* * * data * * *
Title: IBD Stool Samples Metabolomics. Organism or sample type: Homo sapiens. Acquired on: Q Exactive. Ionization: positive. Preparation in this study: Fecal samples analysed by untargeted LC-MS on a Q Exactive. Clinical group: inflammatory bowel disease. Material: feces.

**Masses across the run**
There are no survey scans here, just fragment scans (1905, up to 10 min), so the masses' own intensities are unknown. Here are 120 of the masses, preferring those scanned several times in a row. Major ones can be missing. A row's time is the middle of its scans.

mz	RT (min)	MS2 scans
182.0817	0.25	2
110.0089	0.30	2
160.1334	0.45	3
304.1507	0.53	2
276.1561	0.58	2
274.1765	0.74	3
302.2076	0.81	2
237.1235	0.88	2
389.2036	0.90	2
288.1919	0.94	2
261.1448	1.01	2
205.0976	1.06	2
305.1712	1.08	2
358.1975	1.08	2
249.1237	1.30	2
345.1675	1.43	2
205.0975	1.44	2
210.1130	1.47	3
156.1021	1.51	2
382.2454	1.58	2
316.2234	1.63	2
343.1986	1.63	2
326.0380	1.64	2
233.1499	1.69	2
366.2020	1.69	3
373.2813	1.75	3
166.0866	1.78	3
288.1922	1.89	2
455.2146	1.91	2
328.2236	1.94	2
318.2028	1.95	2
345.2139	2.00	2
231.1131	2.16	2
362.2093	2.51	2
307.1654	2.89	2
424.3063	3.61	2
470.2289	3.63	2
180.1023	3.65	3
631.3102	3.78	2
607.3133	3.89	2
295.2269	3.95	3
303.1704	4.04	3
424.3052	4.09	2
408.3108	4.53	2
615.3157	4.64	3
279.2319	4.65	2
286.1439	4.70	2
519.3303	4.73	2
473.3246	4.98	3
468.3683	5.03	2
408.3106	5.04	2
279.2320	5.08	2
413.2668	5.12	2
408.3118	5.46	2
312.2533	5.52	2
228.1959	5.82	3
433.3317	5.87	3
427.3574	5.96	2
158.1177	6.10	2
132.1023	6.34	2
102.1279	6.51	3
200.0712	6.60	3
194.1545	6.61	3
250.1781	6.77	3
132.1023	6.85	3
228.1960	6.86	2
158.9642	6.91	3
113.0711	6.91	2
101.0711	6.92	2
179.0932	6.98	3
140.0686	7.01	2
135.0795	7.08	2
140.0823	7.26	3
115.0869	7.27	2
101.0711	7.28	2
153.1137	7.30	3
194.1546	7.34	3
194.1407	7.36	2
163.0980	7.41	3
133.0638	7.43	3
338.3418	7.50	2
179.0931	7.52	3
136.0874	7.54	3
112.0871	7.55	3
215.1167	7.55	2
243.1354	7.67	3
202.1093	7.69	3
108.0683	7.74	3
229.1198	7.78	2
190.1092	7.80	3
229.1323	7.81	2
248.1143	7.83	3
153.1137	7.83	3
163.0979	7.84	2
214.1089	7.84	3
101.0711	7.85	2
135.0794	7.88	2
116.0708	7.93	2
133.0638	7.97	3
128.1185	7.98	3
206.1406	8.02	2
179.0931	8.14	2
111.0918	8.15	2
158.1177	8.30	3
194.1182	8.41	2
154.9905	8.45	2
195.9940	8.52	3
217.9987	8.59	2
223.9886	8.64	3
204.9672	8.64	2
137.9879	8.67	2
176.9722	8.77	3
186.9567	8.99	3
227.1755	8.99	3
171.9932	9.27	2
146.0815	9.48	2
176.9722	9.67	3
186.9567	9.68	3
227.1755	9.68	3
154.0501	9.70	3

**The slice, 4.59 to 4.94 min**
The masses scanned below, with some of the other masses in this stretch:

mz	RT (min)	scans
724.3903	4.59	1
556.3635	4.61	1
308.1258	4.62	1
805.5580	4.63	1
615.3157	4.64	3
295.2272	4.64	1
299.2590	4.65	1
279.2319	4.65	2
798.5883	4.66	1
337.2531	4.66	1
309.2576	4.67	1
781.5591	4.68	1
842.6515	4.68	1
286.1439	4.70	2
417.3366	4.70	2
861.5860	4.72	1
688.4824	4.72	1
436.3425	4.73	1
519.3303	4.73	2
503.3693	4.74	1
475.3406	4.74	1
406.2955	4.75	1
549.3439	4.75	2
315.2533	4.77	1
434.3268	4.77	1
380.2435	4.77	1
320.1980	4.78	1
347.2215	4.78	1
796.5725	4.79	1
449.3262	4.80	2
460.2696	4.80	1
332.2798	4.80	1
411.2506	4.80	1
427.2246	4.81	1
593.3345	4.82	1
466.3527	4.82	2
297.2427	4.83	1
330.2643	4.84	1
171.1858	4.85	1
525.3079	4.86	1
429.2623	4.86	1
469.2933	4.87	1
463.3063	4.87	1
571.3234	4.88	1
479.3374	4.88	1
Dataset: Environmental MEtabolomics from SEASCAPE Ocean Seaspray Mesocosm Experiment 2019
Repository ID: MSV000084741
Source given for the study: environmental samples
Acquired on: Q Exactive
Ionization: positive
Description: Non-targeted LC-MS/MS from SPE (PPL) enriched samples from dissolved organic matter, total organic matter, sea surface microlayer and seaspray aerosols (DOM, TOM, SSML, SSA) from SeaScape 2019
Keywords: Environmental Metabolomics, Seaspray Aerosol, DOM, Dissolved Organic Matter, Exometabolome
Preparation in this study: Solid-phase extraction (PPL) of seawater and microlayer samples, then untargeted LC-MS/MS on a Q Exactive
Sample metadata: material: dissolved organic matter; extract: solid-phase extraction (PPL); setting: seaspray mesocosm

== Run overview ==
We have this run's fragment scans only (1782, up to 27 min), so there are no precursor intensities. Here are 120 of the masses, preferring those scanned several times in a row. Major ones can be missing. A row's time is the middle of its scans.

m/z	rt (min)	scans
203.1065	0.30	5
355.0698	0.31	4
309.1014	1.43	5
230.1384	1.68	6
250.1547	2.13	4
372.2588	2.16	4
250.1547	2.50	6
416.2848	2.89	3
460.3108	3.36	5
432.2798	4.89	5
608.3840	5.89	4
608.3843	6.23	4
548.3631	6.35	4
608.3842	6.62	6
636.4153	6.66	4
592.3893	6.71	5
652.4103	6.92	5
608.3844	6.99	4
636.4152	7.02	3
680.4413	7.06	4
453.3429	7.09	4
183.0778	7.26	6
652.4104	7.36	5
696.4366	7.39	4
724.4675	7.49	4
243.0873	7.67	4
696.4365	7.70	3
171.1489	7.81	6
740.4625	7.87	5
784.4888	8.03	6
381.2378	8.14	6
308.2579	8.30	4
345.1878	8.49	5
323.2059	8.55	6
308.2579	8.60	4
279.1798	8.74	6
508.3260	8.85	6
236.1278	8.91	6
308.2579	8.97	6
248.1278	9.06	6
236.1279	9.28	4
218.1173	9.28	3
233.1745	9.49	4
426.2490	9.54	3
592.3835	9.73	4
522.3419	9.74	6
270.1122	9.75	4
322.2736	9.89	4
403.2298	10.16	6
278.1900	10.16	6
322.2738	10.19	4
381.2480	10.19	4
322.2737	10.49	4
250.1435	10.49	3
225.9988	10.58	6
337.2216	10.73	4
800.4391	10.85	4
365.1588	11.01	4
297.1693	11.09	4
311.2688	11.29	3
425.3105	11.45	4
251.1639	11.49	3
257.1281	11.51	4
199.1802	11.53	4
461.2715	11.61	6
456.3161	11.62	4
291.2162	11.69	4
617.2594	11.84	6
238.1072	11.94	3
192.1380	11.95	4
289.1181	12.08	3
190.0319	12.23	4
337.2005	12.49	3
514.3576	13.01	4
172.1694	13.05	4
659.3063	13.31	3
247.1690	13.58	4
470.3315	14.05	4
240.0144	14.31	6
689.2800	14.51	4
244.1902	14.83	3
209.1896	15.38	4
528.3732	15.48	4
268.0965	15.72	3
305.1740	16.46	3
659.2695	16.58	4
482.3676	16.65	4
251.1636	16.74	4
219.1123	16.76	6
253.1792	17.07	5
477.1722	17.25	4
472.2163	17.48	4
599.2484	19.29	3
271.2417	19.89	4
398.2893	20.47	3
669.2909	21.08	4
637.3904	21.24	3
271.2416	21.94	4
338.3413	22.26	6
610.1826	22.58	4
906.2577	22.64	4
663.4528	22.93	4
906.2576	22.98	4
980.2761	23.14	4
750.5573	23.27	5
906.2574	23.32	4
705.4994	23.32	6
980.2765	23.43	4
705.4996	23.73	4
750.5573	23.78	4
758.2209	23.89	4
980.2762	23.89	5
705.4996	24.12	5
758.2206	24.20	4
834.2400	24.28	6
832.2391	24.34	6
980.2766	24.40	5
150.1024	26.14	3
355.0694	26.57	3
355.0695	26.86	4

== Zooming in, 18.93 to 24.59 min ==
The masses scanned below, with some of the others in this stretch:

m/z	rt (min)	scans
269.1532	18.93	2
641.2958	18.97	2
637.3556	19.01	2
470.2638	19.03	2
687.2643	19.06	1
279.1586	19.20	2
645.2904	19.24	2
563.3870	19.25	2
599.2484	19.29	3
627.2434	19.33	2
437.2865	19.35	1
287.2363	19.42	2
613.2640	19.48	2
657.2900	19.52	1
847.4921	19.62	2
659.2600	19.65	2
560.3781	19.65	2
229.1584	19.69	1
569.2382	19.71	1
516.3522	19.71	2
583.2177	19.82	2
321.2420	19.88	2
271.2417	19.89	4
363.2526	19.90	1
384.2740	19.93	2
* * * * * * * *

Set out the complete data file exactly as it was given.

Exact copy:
Title: IBD Stool Samples Metabolomics. Organism or sample type: Homo sapiens. Acquired on: Q Exactive. Ionization: positive. Preparation in this study: Fecal samples analysed by untargeted LC-MS on a Q Exactive. Clinical group: inflammatory bowel disease. Material: feces.

**Masses across the run**
There are no survey scans here, just fragment scans (1905, up to 10 min), so the masses' own intensities are unknown. Here are 120 of the masses, preferring those scanned several times in a row. Major ones can be missing. A row's time is the middle of its scans.

mz	RT (min)	MS2 scans
182.0817	0.25	2
110.0089	0.30	2
160.1334	0.45	3
304.1507	0.53	2
276.1561	0.58	2
274.1765	0.74	3
302.2076	0.81	2
237.1235	0.88	2
389.2036	0.90	2
288.1919	0.94	2
261.1448	1.01	2
205.0976	1.06	2
305.1712	1.08	2
358.1975	1.08	2
249.1237	1.30	2
345.1675	1.43	2
205.0975	1.44	2
210.1130	1.47	3
156.1021	1.51	2
382.2454	1.58	2
316.2234	1.63	2
343.1986	1.63	2
326.0380	1.64	2
233.1499	1.69	2
366.2020	1.69	3
373.2813	1.75	3
166.0866	1.78	3
288.1922	1.89	2
455.2146	1.91	2
328.2236	1.94	2
318.2028	1.95	2
345.2139	2.00	2
231.1131	2.16	2
362.2093	2.51	2
307.1654	2.89	2
424.3063	3.61	2
470.2289	3.63	2
180.1023	3.65	3
631.3102	3.78	2
607.3133	3.89	2
295.2269	3.95	3
303.1704	4.04	3
424.3052	4.09	2
408.3108	4.53	2
615.3157	4.64	3
279.2319	4.65	2
286.1439	4.70	2
519.3303	4.73	2
473.3246	4.98	3
468.3683	5.03	2
408.3106	5.04	2
279.2320	5.08	2
413.2668	5.12	2
408.3118	5.46	2
312.2533	5.52	2
228.1959	5.82	3
433.3317	5.87	3
427.3574	5.96	2
158.1177	6.10	2
132.1023	6.34	2
102.1279	6.51	3
200.0712	6.60	3
194.1545	6.61	3
250.1781	6.77	3
132.1023	6.85	3
228.1960	6.86	2
158.9642	6.91	3
113.0711	6.91	2
101.0711	6.92	2
179.0932	6.98	3
140.0686	7.01	2
135.0795	7.08	2
140.0823	7.26	3
115.0869	7.27	2
101.0711	7.28	2
153.1137	7.30	3
194.1546	7.34	3
194.1407	7.36	2
163.0980	7.41	3
133.0638	7.43	3
338.3418	7.50	2
179.0931	7.52	3
136.0874	7.54	3
112.0871	7.55	3
215.1167	7.55	2
243.1354	7.67	3
202.1093	7.69	3
108.0683	7.74	3
229.1198	7.78	2
190.1092	7.80	3
229.1323	7.81	2
248.1143	7.83	3
153.1137	7.83	3
163.0979	7.84	2
214.1089	7.84	3
101.0711	7.85	2
135.0794	7.88	2
116.0708	7.93	2
133.0638	7.97	3
128.1185	7.98	3
206.1406	8.02	2
179.0931	8.14	2
111.0918	8.15	2
158.1177	8.30	3
194.1182	8.41	2
154.9905	8.45	2
195.9940	8.52	3
217.9987	8.59	2
223.9886	8.64	3
204.9672	8.64	2
137.9879	8.67	2
176.9722	8.77	3
186.9567	8.99	3
227.1755	8.99	3
171.9932	9.27	2
146.0815	9.48	2
176.9722	9.67	3
186.9567	9.68	3
227.1755	9.68	3
154.0501	9.70	3

**The slice, 4.59 to 4.94 min**
The masses scanned below, with some of the other masses in this stretch:

mz	RT (min)	scans
724.3903	4.59	1
556.3635	4.61	1
308.1258	4.62	1
805.5580	4.63	1
615.3157	4.64	3
295.2272	4.64	1
299.2590	4.65	1
279.2319	4.65	2
798.5883	4.66	1
337.2531	4.66	1
309.2576	4.67	1
781.5591	4.68	1
842.6515	4.68	1
286.1439	4.70	2
417.3366	4.70	2
861.5860	4.72	1
688.4824	4.72	1
436.3425	4.73	1
519.3303	4.73	2
503.3693	4.74	1
475.3406	4.74	1
406.2955	4.75	1
549.3439	4.75	2
315.2533	4.77	1
434.3268	4.77	1
380.2435	4.77	1
320.1980	4.78	1
347.2215	4.78	1
796.5725	4.79	1
449.3262	4.80	2
460.2696	4.80	1
332.2798	4.80	1
411.2506	4.80	1
427.2246	4.81	1
593.3345	4.82	1
466.3527	4.82	2
297.2427	4.83	1
330.2643	4.84	1
171.1858	4.85	1
525.3079	4.86	1
429.2623	4.86	1
469.2933	4.87	1
463.3063	4.87	1
571.3234	4.88	1
479.3374	4.88	1
Dataset: Environmental MEtabolomics from SEASCAPE Ocean Seaspray Mesocosm Experiment 2019
Repository ID: MSV000084741
Source given for the study: environmental samples
Acquired on: Q Exactive
Ionization: positive
Description: Non-targeted LC-MS/MS from SPE (PPL) enriched samples from dissolved organic matter, total organic matter, sea surface microlayer and seaspray aerosols (DOM, TOM, SSML, SSA) from SeaScape 2019
Keywords: Environmental Metabolomics, Seaspray Aerosol, DOM, Dissolved Organic Matter, Exometabolome
Preparation in this study: Solid-phase extraction (PPL) of seawater and microlayer samples, then untargeted LC-MS/MS on a Q Exactive
Sample metadata: material: dissolved organic matter; extract: solid-phase extraction (PPL); setting: seaspray mesocosm

== Run overview ==
We have this run's fragment scans only (1782, up to 27 min), so there are no precursor intensities. Here are 120 of the masses, preferring those scanned several times in a row. Major ones can be missing. A row's time is the middle of its scans.

m/z	rt (min)	scans
203.1065	0.30	5
355.0698	0.31	4
309.1014	1.43	5
230.1384	1.68	6
250.1547	2.13	4
372.2588	2.16	4
250.1547	2.50	6
416.2848	2.89	3
460.3108	3.36	5
432.2798	4.89	5
608.3840	5.89	4
608.3843	6.23	4
548.3631	6.35	4
608.3842	6.62	6
636.4153	6.66	4
592.3893	6.71	5
652.4103	6.92	5
608.3844	6.99	4
636.4152	7.02	3
680.4413	7.06	4
453.3429	7.09	4
183.0778	7.26	6
652.4104	7.36	5
696.4366	7.39	4
724.4675	7.49	4
243.0873	7.67	4
696.4365	7.70	3
171.1489	7.81	6
740.4625	7.87	5
784.4888	8.03	6
381.2378	8.14	6
308.2579	8.30	4
345.1878	8.49	5
323.2059	8.55	6
308.2579	8.60	4
279.1798	8.74	6
508.3260	8.85	6
236.1278	8.91	6
308.2579	8.97	6
248.1278	9.06	6
236.1279	9.28	4
218.1173	9.28	3
233.1745	9.49	4
426.2490	9.54	3
592.3835	9.73	4
522.3419	9.74	6
270.1122	9.75	4
322.2736	9.89	4
403.2298	10.16	6
278.1900	10.16	6
322.2738	10.19	4
381.2480	10.19	4
322.2737	10.49	4
250.1435	10.49	3
225.9988	10.58	6
337.2216	10.73	4
800.4391	10.85	4
365.1588	11.01	4
297.1693	11.09	4
311.2688	11.29	3
425.3105	11.45	4
251.1639	11.49	3
257.1281	11.51	4
199.1802	11.53	4
461.2715	11.61	6
456.3161	11.62	4
291.2162	11.69	4
617.2594	11.84	6
238.1072	11.94	3
192.1380	11.95	4
289.1181	12.08	3
190.0319	12.23	4
337.2005	12.49	3
514.3576	13.01	4
172.1694	13.05	4
659.3063	13.31	3
247.1690	13.58	4
470.3315	14.05	4
240.0144	14.31	6
689.2800	14.51	4
244.1902	14.83	3
209.1896	15.38	4
528.3732	15.48	4
268.0965	15.72	3
305.1740	16.46	3
659.2695	16.58	4
482.3676	16.65	4
251.1636	16.74	4
219.1123	16.76	6
253.1792	17.07	5
477.1722	17.25	4
472.2163	17.48	4
599.2484	19.29	3
271.2417	19.89	4
398.2893	20.47	3
669.2909	21.08	4
637.3904	21.24	3
271.2416	21.94	4
338.3413	22.26	6
610.1826	22.58	4
906.2577	22.64	4
663.4528	22.93	4
906.2576	22.98	4
980.2761	23.14	4
750.5573	23.27	5
906.2574	23.32	4
705.4994	23.32	6
980.2765	23.43	4
705.4996	23.73	4
750.5573	23.78	4
758.2209	23.89	4
980.2762	23.89	5
705.4996	24.12	5
758.2206	24.20	4
834.2400	24.28	6
832.2391	24.34	6
980.2766	24.40	5
150.1024	26.14	3
355.0694	26.57	3
355.0695	26.86	4

== Zooming in, 18.93 to 24.59 min ==
The masses scanned below, with some of the others in this stretch:

m/z	rt (min)	scans
269.1532	18.93	2
641.2958	18.97	2
637.3556	19.01	2
470.2638	19.03	2
687.2643	19.06	1
279.1586	19.20	2
645.2904	19.24	2
563.3870	19.25	2
599.2484	19.29	3
627.2434	19.33	2
437.2865	19.35	1
287.2363	19.42	2
613.2640	19.48	2
657.2900	19.52	1
847.4921	19.62	2
659.2600	19.65	2
560.3781	19.65	2
229.1584	19.69	1
569.2382	19.71	1
516.3522	19.71	2
583.2177	19.82	2
321.2420	19.88	2
271.2417	19.89	4
363.2526	19.90	1
384.2740	19.93	2